Friday, July 11, 2008

When Not to Play the Race Card

Racism, as you may have noticed, is a bit of a touchy subject with me. Here's why.

As a white male approaching middle age, many people assume I've never experienced the hard side of racism. Compared to some other people, I suppose I have not really. But here's a story...

When I was a Marine, fresh out of boot camp and in infantry school before I went to artillery school, we were given the weekends off for liberty, or libo as we called it. This was a time to go do whatever the heck you pleased.

Well. In boot camp, I had made a few friends. Having gone through boot together, we remained close in infantry school. So when one of my buddies invited a few of us home with him for the weekend (he lived in LA, a short hop from school) we all said sure!

So I left with Almeda, Fujita and DelaRosa and we took a bus North. It bears mentioning here that Almeda and DelaRosa were Hispanic, and Fujita was of Japanese ancestry, though he grew up in Hawaii. I was a younger white Midwesterner who had grown up with friends of every color and creed, and didn't think much of hanging out with these guys from all over.

We got to LA, found the building and walked in following DelaRosa. There were high fives with some other guys, and they were all speaking Spanish, leaving Fujita and I in the dark. But they welcomed us since we hung with D. It had been a long ride, so I asked where the bathroom was. (though in those days, we called it a 'head'.) D pointed down a hallway and gave me instructions. I set off, and walked into a living room with about ten guys watching TV. As I entered I raised my hand to say Hi.

Before I could get that out, one of them yelled 'WHITE GUY!' and before I knew it, many of them had drawn handguns and were beading in on me. D ran into the room between me and his buddies.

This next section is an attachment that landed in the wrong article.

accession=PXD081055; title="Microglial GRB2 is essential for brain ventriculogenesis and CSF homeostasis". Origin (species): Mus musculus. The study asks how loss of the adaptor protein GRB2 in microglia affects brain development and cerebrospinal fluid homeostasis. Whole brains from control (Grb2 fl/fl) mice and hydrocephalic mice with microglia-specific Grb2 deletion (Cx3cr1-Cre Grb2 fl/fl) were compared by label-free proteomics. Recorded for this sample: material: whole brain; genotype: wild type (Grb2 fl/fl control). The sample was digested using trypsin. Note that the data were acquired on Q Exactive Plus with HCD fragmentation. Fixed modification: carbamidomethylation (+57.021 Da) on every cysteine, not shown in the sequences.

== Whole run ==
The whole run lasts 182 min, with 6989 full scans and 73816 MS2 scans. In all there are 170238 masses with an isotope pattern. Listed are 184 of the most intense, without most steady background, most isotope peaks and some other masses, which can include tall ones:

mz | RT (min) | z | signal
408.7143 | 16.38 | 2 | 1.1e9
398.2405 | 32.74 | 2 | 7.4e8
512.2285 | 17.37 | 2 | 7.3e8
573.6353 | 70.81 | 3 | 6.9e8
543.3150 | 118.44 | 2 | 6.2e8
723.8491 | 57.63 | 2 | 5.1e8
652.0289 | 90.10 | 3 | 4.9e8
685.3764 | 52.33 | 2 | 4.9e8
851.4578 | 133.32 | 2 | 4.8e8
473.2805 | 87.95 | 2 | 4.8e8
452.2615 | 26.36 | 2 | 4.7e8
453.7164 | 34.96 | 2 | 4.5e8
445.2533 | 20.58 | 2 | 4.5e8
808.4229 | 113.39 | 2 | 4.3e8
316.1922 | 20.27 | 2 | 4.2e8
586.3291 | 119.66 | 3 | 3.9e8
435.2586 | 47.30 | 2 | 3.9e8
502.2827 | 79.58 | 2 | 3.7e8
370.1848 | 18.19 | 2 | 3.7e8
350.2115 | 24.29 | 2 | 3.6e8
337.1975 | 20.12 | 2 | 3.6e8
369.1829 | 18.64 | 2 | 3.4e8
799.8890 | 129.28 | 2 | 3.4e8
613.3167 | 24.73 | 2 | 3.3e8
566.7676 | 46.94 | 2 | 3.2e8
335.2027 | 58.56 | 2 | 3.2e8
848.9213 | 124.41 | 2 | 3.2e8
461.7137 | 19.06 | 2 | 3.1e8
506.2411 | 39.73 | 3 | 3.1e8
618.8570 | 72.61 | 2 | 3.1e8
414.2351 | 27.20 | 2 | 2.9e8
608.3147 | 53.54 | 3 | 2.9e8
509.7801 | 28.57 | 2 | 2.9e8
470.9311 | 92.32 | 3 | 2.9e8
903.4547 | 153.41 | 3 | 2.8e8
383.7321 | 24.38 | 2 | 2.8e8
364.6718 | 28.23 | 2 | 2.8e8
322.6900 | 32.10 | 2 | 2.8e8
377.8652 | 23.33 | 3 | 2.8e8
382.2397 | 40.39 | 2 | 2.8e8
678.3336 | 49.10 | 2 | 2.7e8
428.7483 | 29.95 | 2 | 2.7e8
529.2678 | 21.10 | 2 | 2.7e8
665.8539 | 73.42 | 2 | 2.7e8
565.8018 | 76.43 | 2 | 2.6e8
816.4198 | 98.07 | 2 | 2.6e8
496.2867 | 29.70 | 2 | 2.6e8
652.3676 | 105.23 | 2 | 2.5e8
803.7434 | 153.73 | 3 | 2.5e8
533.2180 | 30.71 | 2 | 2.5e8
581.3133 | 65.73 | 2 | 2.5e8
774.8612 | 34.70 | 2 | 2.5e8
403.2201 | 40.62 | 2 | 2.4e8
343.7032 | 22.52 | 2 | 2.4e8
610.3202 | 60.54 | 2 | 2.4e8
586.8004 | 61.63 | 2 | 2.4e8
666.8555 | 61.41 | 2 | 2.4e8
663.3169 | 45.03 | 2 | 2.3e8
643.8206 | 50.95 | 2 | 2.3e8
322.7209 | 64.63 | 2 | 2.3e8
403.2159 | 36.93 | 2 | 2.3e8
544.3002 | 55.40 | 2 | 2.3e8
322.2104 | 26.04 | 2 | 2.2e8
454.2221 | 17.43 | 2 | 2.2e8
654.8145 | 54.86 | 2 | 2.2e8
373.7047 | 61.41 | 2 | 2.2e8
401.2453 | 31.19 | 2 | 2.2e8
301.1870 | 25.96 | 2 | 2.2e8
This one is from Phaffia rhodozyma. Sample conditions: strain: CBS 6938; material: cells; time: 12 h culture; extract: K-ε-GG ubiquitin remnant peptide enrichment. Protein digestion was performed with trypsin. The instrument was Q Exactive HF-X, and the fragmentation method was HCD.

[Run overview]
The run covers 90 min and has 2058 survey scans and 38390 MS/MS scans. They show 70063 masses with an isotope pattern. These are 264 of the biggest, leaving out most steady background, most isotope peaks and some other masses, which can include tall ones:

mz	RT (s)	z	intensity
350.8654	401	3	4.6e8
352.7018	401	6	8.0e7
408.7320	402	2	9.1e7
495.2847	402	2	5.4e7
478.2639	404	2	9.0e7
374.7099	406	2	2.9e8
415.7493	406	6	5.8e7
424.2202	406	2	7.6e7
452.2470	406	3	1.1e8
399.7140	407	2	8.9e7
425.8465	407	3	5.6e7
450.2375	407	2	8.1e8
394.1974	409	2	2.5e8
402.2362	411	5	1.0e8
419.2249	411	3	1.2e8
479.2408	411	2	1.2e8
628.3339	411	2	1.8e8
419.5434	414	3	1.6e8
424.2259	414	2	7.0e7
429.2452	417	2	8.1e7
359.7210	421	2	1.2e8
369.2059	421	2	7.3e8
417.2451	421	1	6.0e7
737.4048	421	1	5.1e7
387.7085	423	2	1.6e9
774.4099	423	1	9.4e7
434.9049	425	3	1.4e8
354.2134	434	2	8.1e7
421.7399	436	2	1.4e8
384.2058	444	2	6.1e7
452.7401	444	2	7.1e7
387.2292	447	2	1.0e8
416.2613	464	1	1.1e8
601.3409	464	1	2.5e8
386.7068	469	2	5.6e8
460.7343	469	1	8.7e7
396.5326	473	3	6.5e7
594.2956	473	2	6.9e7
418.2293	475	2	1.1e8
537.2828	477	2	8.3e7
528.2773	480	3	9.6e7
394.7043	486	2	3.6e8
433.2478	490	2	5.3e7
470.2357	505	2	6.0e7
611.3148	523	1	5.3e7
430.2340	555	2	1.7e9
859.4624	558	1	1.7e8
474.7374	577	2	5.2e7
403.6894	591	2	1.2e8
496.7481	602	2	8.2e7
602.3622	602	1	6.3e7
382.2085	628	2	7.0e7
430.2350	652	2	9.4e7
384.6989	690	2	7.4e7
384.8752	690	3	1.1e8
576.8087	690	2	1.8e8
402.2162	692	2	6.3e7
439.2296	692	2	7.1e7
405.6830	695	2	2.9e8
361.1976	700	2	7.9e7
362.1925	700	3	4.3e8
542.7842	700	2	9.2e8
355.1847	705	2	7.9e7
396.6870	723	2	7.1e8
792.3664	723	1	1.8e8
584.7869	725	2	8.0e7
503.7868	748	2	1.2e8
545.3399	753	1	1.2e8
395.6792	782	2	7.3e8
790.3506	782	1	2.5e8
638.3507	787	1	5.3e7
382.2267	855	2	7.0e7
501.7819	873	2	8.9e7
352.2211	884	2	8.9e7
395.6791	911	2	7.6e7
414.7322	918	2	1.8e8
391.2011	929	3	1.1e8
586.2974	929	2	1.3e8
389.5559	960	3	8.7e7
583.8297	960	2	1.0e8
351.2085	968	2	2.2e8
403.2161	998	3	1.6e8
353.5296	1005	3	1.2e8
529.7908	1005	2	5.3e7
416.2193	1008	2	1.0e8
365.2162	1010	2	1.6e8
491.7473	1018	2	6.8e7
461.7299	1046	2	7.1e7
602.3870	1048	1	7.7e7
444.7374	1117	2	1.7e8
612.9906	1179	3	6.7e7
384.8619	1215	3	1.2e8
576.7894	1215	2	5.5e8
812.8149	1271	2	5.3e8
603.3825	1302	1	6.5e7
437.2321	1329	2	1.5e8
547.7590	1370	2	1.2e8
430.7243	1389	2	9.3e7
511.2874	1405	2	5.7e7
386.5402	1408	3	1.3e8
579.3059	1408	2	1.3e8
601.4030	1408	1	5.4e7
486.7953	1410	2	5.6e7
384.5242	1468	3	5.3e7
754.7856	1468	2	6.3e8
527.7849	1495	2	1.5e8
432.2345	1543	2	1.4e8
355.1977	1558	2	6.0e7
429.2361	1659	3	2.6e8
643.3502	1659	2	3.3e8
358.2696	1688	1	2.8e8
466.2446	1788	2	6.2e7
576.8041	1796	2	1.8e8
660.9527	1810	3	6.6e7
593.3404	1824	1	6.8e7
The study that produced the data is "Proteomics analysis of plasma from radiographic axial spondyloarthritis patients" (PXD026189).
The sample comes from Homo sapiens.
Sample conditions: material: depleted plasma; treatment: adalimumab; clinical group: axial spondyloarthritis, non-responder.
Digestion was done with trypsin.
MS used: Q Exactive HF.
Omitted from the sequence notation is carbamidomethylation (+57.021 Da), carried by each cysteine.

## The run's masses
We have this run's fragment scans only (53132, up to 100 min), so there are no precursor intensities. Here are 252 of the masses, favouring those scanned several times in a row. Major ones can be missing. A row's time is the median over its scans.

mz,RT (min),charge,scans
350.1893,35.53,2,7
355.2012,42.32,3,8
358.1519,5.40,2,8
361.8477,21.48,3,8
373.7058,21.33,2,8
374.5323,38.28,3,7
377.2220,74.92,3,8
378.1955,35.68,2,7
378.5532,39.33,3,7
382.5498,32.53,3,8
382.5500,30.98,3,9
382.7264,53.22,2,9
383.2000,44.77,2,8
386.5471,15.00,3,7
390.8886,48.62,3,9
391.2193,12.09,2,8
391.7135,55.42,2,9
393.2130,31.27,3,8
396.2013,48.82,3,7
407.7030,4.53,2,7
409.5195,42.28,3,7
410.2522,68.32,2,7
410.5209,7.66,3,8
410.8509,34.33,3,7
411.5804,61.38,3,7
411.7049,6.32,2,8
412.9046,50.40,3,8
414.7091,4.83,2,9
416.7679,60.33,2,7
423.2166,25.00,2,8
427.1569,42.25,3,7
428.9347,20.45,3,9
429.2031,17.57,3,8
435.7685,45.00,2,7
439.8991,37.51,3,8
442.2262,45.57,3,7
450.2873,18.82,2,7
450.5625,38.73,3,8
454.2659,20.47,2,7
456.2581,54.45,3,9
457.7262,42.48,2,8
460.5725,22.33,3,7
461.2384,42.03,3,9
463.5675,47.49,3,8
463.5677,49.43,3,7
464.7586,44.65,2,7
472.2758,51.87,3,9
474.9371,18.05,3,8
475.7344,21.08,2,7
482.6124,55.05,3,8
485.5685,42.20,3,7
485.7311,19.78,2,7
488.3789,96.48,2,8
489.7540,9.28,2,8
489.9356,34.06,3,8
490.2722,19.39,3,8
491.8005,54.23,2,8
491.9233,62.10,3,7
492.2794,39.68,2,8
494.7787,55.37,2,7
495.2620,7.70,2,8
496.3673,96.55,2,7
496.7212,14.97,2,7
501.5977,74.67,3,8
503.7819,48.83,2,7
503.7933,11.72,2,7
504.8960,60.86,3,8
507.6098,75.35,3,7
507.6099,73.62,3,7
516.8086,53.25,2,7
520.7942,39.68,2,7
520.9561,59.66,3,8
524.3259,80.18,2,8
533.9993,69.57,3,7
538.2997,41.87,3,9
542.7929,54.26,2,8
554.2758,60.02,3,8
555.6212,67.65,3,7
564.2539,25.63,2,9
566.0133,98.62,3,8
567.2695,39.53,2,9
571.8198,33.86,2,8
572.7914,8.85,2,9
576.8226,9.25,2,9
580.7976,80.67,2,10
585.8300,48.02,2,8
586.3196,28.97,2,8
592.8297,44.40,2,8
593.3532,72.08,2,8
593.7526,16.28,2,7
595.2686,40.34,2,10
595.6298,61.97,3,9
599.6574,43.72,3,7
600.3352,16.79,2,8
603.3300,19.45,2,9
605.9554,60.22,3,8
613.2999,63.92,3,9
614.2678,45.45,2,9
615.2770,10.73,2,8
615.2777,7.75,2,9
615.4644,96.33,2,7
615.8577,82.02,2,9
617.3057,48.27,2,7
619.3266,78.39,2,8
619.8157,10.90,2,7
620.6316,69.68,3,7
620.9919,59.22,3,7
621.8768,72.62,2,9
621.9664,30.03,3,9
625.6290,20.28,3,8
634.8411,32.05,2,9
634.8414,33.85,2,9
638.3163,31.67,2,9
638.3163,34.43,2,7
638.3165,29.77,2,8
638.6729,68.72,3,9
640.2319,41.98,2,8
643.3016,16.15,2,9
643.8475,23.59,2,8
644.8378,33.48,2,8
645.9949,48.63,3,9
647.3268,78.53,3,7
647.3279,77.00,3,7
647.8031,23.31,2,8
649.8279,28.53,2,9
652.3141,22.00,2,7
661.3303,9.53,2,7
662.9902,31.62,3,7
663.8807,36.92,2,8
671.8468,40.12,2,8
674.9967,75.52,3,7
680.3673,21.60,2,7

"Don't shoot him! He's with me!"

I stood looking befuddled and hoped I had not soiled myself too badly.

"Sorry man." D said as he turned. "Forgot you were white."

There was much talking in Spanish. Arguing, pointing at me, that sort of thing. But eventually D convinced them to let me stay.

I think, when we rehashed it back on base, that it was the first time since before boot that any of us had seen skin color. In boot the Drill Instructors (DI's) told us there were only two colors. Light Green and Dark Green. And really, anybody could choose whatever color they wanted to be. But we all bled red. So we were brothers. Bound by the Eagle, Globe and Anchor. And we didn't really think twice before hanging out together, regardless of our 'past lives'.

So. I have experienced the sharp and pointy edge of race. I'm not entirely milky white. (Though the above story is my only real 'street' story.)

Anyway. Work. A couple of nights ago. (Story deleted due to pressure from work. It's not nice to mention racists when they are patients.)

It took me the rest of my shift (about a half hour) and the hour drive home to calm down.

Never play the race card with me. Ever. And especially when I am holding an extremely sharp object that is protruding from your body. God was no dummy. Like any good mass producer he made sure that even morons come in all colors.

More Later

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